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Publication numberUS2211074 A
Publication typeGrant
Publication dateAug 13, 1940
Filing dateJul 29, 1938
Priority dateJul 29, 1938
Publication numberUS 2211074 A, US 2211074A, US-A-2211074, US2211074 A, US2211074A
InventorsHardy H Raulerson
Original AssigneeHardy H Raulerson
Export CitationBiBTeX, EndNote, RefMan
External Links: USPTO, USPTO Assignment, Espacenet
Air cell
US 2211074 A
Abstract  available in
Images(1)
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Claims  available in
Description  (OCR text may contain errors)

Aug. 13, 1940. H. H. RAuLERsoN AIR CELL Filed July 29, 1938 lill.

INVENTOR. Hcxr'ch` H. Roulerson ATTOR EY.

Patented Aug. 13, 1.940

UN1TED STATES PATENT oFFlcEf AIR CELL, Haray7H-nau1erson, Long Beacnceuf. Application July 29, lssaserial Nmfzzrsso..

Y ,s claims. (01.10.35.224)

This invention relates to improvements in pump air cells.

vThe general object ofthe invention is to provide an improved air cell which in combination with a reciprocating pump insures a more nearly constant flow than is possible with former equipment. f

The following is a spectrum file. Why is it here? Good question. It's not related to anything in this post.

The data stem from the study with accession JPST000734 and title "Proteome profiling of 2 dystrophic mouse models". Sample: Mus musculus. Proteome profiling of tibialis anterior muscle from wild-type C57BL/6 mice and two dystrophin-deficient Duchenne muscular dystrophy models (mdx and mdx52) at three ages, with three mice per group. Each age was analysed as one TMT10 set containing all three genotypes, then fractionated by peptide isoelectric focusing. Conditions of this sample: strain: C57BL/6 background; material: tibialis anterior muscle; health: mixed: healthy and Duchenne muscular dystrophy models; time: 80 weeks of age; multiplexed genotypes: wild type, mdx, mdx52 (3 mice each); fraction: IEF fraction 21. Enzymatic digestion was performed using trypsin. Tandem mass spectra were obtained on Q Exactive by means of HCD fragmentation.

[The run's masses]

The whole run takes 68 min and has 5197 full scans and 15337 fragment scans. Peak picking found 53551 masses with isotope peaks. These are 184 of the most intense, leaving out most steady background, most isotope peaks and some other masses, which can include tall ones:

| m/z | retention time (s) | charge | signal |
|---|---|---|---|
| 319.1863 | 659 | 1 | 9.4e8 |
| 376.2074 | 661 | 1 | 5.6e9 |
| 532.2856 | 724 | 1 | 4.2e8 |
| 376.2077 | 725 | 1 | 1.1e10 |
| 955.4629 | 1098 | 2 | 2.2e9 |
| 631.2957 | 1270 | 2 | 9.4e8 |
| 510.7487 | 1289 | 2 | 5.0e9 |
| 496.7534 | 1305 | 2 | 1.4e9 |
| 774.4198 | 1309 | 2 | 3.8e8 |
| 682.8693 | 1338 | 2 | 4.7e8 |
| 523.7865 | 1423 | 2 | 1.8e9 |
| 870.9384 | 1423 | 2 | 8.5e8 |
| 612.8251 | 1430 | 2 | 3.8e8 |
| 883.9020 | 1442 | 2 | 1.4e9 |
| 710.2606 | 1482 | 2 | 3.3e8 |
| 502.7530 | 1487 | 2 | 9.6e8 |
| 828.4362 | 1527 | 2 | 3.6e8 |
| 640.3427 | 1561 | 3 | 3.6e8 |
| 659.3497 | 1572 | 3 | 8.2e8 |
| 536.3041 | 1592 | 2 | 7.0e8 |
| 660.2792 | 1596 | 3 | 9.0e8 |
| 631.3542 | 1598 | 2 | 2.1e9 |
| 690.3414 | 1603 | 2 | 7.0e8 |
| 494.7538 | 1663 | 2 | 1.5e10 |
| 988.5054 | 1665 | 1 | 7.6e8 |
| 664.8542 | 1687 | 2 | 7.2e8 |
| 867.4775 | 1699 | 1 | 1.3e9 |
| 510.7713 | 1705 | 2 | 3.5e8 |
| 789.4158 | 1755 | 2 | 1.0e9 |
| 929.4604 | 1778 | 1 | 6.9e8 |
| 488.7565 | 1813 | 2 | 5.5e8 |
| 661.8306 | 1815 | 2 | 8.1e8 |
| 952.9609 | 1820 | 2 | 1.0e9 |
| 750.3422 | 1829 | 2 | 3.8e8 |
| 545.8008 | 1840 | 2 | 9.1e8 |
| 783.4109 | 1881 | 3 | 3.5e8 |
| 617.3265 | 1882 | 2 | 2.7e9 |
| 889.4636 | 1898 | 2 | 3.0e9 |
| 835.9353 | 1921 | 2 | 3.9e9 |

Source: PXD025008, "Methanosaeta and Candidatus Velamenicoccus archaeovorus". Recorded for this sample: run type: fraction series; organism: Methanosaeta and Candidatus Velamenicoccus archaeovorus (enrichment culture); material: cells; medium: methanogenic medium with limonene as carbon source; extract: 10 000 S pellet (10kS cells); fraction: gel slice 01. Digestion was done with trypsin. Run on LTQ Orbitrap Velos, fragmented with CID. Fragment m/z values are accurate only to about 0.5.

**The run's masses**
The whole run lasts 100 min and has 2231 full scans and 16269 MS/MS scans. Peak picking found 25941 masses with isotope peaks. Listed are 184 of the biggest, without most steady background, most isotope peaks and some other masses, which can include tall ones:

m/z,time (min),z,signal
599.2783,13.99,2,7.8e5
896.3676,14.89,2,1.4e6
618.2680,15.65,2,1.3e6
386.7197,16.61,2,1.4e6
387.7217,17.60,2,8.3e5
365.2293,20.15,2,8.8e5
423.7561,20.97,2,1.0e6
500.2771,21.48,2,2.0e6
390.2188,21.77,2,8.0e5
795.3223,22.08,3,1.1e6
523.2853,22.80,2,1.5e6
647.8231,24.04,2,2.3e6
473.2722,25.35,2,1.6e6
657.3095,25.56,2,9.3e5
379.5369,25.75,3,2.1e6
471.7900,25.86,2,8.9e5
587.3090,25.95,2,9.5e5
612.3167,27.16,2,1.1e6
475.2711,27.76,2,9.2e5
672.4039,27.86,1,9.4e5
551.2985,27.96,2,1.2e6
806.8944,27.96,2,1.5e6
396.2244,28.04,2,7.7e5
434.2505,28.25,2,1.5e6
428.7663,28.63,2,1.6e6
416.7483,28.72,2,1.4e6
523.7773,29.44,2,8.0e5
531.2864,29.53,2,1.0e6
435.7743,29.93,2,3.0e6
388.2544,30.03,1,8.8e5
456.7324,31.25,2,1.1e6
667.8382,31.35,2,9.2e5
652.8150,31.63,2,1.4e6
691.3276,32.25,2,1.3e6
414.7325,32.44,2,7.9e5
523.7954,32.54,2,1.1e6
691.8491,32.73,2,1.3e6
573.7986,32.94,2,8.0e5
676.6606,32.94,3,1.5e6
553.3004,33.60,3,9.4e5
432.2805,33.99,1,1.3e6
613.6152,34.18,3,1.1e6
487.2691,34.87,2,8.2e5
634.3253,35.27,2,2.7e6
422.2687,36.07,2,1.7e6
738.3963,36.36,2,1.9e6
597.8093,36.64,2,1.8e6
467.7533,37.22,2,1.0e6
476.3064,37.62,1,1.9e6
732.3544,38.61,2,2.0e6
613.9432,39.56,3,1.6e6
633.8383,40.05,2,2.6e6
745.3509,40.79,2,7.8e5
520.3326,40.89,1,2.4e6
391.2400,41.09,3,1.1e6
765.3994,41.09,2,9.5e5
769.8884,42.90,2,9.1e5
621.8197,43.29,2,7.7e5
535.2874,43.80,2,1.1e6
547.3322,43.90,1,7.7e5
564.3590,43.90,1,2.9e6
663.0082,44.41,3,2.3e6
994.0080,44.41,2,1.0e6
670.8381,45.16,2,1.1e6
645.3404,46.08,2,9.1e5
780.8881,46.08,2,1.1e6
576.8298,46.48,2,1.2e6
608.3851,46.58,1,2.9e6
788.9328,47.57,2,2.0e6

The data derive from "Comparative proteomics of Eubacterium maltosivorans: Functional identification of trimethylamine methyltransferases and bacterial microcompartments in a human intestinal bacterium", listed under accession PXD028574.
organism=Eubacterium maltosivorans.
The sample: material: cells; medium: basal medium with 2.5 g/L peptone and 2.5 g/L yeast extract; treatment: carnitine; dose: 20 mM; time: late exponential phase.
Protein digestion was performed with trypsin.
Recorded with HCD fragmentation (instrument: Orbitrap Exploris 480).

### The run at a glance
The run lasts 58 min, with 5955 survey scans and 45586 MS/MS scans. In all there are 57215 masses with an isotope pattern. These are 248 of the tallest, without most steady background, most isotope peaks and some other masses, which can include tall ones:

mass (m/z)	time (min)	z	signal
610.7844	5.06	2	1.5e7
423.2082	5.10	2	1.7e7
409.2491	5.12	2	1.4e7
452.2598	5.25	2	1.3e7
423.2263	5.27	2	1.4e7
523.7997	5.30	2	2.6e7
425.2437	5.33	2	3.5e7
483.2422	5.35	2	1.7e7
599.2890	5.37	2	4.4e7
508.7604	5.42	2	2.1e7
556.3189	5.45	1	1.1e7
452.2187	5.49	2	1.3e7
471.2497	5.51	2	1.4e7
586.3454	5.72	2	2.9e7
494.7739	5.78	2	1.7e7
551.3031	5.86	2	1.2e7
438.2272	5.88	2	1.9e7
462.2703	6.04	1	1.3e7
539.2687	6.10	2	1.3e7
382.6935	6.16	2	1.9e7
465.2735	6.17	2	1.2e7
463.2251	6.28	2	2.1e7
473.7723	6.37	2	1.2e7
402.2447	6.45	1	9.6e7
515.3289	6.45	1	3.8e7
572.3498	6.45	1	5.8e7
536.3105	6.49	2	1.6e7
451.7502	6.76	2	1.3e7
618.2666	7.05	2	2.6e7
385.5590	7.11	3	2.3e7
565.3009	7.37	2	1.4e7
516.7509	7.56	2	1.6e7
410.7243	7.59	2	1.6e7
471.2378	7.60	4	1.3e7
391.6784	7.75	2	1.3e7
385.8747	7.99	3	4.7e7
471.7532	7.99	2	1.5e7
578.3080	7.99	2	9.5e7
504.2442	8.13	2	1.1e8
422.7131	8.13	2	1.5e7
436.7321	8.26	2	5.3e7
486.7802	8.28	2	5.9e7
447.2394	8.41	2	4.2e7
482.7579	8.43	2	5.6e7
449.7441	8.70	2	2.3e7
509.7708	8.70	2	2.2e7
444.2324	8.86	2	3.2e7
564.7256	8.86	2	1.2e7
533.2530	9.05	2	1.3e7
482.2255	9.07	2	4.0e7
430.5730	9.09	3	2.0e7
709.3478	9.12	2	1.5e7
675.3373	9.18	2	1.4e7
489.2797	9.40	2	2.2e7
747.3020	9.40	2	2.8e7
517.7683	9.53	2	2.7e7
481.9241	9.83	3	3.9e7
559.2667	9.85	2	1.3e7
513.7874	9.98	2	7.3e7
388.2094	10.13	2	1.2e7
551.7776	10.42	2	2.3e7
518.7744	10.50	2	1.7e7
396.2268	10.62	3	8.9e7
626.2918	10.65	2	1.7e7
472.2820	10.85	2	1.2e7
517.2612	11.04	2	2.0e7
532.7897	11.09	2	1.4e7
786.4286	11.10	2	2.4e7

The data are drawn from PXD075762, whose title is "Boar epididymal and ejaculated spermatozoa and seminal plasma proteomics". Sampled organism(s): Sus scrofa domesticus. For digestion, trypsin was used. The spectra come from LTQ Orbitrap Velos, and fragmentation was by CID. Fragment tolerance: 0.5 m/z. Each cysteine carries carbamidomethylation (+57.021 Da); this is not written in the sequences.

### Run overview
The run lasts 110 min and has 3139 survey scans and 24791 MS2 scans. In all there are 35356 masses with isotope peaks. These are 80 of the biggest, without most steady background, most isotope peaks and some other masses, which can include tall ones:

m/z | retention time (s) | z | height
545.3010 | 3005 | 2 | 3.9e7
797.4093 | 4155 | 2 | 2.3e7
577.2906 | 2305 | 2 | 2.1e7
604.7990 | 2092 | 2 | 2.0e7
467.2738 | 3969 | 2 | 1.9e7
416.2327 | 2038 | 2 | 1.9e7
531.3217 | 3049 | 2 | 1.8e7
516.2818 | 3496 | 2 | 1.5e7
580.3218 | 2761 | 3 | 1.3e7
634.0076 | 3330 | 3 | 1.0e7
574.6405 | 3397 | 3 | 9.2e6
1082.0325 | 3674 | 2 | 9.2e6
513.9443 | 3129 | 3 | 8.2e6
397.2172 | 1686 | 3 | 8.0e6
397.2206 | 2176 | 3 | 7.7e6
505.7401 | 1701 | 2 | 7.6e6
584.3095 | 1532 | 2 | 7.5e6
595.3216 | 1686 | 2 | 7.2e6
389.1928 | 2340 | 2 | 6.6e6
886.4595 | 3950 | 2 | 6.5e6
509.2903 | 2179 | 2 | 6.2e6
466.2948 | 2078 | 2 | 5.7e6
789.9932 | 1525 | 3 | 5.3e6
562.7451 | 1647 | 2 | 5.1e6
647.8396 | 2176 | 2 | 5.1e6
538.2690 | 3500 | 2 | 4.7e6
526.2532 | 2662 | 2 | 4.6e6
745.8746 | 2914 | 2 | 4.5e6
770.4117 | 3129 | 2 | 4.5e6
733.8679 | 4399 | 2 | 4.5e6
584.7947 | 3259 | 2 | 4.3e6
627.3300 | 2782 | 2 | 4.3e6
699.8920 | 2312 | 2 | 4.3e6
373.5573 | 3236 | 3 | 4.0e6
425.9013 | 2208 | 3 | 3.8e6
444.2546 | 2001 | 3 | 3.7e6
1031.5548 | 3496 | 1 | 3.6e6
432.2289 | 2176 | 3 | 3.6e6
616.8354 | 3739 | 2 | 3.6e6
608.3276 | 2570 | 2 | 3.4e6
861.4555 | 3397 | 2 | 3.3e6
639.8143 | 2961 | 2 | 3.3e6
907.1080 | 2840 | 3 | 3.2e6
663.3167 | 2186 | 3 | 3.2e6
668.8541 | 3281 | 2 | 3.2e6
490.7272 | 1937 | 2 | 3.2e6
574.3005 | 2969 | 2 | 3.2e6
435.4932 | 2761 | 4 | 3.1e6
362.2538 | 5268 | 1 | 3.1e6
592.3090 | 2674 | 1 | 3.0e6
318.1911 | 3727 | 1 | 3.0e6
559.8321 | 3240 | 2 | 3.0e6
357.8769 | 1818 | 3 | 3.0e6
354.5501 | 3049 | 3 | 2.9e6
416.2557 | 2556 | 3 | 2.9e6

Another object of the invention is to provide an air cell which may be sunk in a Well and placed advantageously close tothe piston.

Another object of the invention is vto provide an air cell in which the air therein is automatically replenished.

Another object of the invention is to provide a novel pump construction wherein a plurality of air'cells areemployed. y

Another object of the invention is to provide anair cell in which the air is replenished through a hollow sucker rod. f

Other objects and advantages of my invention will be apparent fromthe following description taken in connection with the accompanying drawing, wherein: f

Fig. 1 is a View of apump wherein an air cell embodying the features ofl my invention is employed;

Fig. 2k isan enlarged' vertical section of the air cell;

' Fig. 3 is a section taken on line 3--3 Fig. 2;

Fig. 4 is a diagrammatic view showing a number of air cells in series; and

Fig. 5 isa vertical section showing a modied air cell.

Referring to the drawing by reference characters I have shown my invention as embodied in an air cell which is indicated generally at Ill. As shown in Fig. 1 the air cell IIJ is used in connection with an ordinary well II, a double action pump I2, a. Well head assembly I4, a sucker. rod l5 and a column IB.